A couple years ago, I suffered from creative burnout. Bad. Writing stopped being fun for me and I promised myself that if that ever happened that I’d take a step back and evaluate myself and my goals. After doing that, I realized I wanted to keep writing—that I missed writing and that it was central to my identity as a person—but my approach to it had to change. I’m a lot kinder to myself these days. If I’m tired, I sleep rather than pulling all-nighters. If I don’t feel like writing, I don’t; no more forcing myself in the chair and losing nights and only having a couple hundred words to show for it. I no longer try to hit every submission opening under the sun. I pick and choose my projects carefully and with respect for myself as a person, not only as a writer. I know some of this all probably sounds counterintuitive to the question, especially because I do produce on a fairly steady and regular basis, but I guess what I’m saying is that I’m not as strict about it as I used to be. I try to find quiet moments in my day—when my daughter goes to sleep at night, early in the morning before everyone gets up, etc.—and I use those moments to write, edit, and brainstorm. Sometimes I take myself out on writing dates where I’ll sit in a coffee shop, have my morning coffee, and get some work done. Other times when I’m on deadline, I chat with my family and make sure that I have specific time blocks to create and work where I won’t be disturbed.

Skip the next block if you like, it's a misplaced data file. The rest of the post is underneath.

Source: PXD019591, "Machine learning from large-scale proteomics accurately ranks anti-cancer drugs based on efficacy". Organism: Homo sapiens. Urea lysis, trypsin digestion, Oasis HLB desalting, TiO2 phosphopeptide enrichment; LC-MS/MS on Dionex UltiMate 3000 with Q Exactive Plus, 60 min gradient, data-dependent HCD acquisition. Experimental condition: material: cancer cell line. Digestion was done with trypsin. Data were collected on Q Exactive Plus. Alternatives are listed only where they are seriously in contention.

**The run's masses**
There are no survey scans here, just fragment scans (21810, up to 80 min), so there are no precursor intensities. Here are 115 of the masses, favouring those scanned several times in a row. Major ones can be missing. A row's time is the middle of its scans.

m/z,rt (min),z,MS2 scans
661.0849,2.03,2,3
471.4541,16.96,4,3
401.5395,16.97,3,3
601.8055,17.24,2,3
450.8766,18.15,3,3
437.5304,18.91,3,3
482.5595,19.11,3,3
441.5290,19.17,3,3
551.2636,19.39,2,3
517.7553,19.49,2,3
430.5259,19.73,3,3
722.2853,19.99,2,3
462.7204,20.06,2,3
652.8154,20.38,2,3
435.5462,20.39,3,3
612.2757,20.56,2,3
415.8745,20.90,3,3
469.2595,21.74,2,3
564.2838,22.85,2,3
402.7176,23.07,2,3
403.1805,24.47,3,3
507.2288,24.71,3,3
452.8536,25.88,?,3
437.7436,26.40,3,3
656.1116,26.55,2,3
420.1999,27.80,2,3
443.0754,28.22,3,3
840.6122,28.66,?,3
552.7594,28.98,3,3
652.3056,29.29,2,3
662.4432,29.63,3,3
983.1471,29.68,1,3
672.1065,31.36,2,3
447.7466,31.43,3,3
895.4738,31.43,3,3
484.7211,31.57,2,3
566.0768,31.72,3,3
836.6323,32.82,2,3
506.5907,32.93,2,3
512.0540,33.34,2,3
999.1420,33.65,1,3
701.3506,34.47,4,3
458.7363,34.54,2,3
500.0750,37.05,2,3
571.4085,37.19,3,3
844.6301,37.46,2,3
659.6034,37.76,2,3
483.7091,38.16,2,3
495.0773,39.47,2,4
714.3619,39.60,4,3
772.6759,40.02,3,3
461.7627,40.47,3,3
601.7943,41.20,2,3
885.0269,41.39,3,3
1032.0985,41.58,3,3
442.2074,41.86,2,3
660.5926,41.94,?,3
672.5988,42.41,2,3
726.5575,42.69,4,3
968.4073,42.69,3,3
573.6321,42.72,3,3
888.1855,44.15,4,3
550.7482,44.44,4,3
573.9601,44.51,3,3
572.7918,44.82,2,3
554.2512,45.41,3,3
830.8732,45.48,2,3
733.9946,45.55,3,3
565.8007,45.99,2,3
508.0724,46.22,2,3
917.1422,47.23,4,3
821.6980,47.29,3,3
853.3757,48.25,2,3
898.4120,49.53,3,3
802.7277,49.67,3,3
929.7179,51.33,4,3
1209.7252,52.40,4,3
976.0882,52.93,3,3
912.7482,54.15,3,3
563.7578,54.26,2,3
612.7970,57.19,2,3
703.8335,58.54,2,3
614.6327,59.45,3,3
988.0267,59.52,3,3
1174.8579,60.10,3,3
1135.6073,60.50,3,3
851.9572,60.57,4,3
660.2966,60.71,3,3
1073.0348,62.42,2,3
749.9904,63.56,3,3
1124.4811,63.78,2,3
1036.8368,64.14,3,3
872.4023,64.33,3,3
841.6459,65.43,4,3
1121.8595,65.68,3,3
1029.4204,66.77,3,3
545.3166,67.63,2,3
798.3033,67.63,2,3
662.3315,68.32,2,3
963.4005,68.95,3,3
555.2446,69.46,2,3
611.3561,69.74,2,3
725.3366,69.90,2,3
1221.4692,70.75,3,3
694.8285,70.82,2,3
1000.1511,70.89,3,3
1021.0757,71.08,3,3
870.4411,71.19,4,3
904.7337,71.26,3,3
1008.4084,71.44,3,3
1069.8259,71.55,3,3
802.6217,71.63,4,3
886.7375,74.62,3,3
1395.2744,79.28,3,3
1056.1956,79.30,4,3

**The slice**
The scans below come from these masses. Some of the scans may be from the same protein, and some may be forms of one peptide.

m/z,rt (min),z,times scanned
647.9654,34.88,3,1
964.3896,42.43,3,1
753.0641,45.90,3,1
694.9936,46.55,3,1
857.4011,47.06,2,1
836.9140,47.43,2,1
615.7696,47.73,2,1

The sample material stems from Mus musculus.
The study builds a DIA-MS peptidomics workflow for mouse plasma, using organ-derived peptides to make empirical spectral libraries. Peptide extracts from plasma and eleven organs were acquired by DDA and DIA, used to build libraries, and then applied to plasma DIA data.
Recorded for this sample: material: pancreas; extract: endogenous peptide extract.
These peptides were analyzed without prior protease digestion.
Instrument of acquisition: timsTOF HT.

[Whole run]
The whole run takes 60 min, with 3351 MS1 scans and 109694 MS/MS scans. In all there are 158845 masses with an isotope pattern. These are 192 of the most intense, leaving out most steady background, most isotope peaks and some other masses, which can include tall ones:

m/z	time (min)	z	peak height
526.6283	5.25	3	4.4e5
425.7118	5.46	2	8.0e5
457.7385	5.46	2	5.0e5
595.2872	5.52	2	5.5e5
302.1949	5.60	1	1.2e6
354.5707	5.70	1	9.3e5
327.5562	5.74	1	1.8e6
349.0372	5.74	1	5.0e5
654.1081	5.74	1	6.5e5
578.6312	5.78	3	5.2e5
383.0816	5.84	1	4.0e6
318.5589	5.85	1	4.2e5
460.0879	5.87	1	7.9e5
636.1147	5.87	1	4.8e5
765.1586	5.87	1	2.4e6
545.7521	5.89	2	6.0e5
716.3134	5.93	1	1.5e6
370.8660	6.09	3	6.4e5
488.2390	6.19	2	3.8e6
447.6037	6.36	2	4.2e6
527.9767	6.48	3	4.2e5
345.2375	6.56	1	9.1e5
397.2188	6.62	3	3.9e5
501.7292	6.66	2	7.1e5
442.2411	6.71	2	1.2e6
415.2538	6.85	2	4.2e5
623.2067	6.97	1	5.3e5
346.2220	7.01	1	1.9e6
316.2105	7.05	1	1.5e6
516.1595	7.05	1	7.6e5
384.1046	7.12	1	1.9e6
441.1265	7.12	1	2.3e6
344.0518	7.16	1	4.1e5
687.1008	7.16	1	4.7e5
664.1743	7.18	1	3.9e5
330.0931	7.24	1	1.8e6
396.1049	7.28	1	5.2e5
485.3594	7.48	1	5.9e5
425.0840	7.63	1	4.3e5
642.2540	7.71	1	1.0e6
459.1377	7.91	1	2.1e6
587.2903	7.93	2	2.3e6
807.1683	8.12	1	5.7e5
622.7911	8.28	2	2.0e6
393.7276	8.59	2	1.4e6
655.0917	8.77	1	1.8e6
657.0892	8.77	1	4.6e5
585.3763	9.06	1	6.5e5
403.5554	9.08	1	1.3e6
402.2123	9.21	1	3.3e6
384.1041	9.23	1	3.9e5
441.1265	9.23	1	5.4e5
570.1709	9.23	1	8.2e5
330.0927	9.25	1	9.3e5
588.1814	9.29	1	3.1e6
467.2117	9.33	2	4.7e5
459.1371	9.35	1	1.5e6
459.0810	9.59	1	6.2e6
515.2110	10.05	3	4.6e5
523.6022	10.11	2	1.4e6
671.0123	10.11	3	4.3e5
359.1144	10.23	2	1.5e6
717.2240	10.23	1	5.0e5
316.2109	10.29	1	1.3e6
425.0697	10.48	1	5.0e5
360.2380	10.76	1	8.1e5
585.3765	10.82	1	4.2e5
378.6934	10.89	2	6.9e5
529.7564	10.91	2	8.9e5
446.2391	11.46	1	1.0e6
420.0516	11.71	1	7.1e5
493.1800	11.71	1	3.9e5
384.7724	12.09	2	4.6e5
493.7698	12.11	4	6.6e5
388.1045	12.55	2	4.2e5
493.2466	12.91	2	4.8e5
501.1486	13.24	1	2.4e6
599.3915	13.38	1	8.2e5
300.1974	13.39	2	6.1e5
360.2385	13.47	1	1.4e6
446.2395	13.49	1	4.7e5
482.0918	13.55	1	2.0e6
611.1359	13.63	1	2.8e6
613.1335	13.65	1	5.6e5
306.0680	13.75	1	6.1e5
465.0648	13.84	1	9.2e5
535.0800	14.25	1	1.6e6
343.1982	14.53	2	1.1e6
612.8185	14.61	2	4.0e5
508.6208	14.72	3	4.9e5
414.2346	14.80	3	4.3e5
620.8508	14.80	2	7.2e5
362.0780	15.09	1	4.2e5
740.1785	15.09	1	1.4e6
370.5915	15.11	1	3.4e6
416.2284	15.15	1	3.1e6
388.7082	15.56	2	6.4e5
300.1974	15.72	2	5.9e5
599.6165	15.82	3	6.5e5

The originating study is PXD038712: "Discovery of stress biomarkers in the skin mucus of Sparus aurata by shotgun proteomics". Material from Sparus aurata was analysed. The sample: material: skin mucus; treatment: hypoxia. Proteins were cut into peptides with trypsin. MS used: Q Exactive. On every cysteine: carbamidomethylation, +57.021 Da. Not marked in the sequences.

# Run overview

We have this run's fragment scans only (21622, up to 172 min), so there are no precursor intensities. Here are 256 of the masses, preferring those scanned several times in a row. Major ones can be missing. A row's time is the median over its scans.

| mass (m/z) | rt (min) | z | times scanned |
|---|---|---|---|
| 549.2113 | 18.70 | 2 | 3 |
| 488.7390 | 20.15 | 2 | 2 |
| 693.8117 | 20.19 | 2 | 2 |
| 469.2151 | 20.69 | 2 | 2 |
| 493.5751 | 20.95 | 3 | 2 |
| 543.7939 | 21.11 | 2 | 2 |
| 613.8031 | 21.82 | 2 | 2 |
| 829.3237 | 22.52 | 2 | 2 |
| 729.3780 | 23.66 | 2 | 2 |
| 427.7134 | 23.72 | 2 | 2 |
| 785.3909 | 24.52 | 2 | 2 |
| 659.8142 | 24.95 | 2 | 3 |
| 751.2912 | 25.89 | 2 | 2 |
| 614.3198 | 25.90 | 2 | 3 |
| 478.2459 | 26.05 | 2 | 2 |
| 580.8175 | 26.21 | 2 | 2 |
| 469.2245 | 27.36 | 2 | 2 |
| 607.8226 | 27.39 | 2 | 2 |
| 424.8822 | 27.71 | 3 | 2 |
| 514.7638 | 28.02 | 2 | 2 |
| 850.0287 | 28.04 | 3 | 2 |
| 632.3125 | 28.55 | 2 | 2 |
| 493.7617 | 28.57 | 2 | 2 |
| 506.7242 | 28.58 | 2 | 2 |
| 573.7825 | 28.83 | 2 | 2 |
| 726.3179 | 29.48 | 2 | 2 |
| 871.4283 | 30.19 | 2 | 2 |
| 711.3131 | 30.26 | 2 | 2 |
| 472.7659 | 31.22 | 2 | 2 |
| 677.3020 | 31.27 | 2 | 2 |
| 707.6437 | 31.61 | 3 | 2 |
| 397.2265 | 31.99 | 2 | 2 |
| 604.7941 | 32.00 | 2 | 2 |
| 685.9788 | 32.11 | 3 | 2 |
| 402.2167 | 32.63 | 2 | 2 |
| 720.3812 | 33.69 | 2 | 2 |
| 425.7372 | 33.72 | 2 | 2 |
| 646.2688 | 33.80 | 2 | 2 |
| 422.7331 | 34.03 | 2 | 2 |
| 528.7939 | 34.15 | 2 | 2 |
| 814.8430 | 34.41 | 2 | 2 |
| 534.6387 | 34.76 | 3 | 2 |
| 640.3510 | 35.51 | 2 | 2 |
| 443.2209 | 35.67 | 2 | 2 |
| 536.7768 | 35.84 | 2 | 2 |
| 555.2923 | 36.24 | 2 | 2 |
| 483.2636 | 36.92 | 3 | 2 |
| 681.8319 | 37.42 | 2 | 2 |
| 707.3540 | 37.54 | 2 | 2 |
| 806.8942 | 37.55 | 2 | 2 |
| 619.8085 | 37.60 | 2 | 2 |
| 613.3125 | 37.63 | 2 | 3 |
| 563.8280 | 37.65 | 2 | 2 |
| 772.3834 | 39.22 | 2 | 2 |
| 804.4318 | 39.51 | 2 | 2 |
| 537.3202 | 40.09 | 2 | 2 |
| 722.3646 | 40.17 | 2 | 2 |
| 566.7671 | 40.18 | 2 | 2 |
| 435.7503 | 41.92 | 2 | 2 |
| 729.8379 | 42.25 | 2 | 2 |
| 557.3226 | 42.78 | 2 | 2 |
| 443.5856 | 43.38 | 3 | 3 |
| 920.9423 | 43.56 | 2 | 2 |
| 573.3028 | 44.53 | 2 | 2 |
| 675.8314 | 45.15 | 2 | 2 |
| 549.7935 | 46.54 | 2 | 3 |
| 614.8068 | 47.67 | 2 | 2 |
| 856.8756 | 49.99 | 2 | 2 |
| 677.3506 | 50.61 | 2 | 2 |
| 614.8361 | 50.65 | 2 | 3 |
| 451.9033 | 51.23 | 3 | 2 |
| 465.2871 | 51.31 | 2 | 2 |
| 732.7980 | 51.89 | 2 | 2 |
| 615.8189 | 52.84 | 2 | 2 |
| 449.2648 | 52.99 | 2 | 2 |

Something I do every day though without question is read. I read poetry, memoir, fiction, and true crime. I read nonfiction and books about business and PR and marketing. I subscribe to Poets and Writers, The Writer Magazine, Rue Morgue and Fangoria. I love reading what my peers have to say on LitHub, Medium, and LitReactor, and I often seek out stories and essays in Nightmare, The Dark, Vasterian, and Tor. Audiobooks have made it infinitely easier to consume stories and information, and I also listen to a bunch of podcasts, too, about books, horror, film, etc. I attribute this all to my writing process and my ability to do research as an instructor and a creative. Sometimes writing is actually not writing. Yes, you need to put your butt in the chair and produce words but thinking critically and asking questions and knowing how to seek answers and subvert what’s been done before is important, too.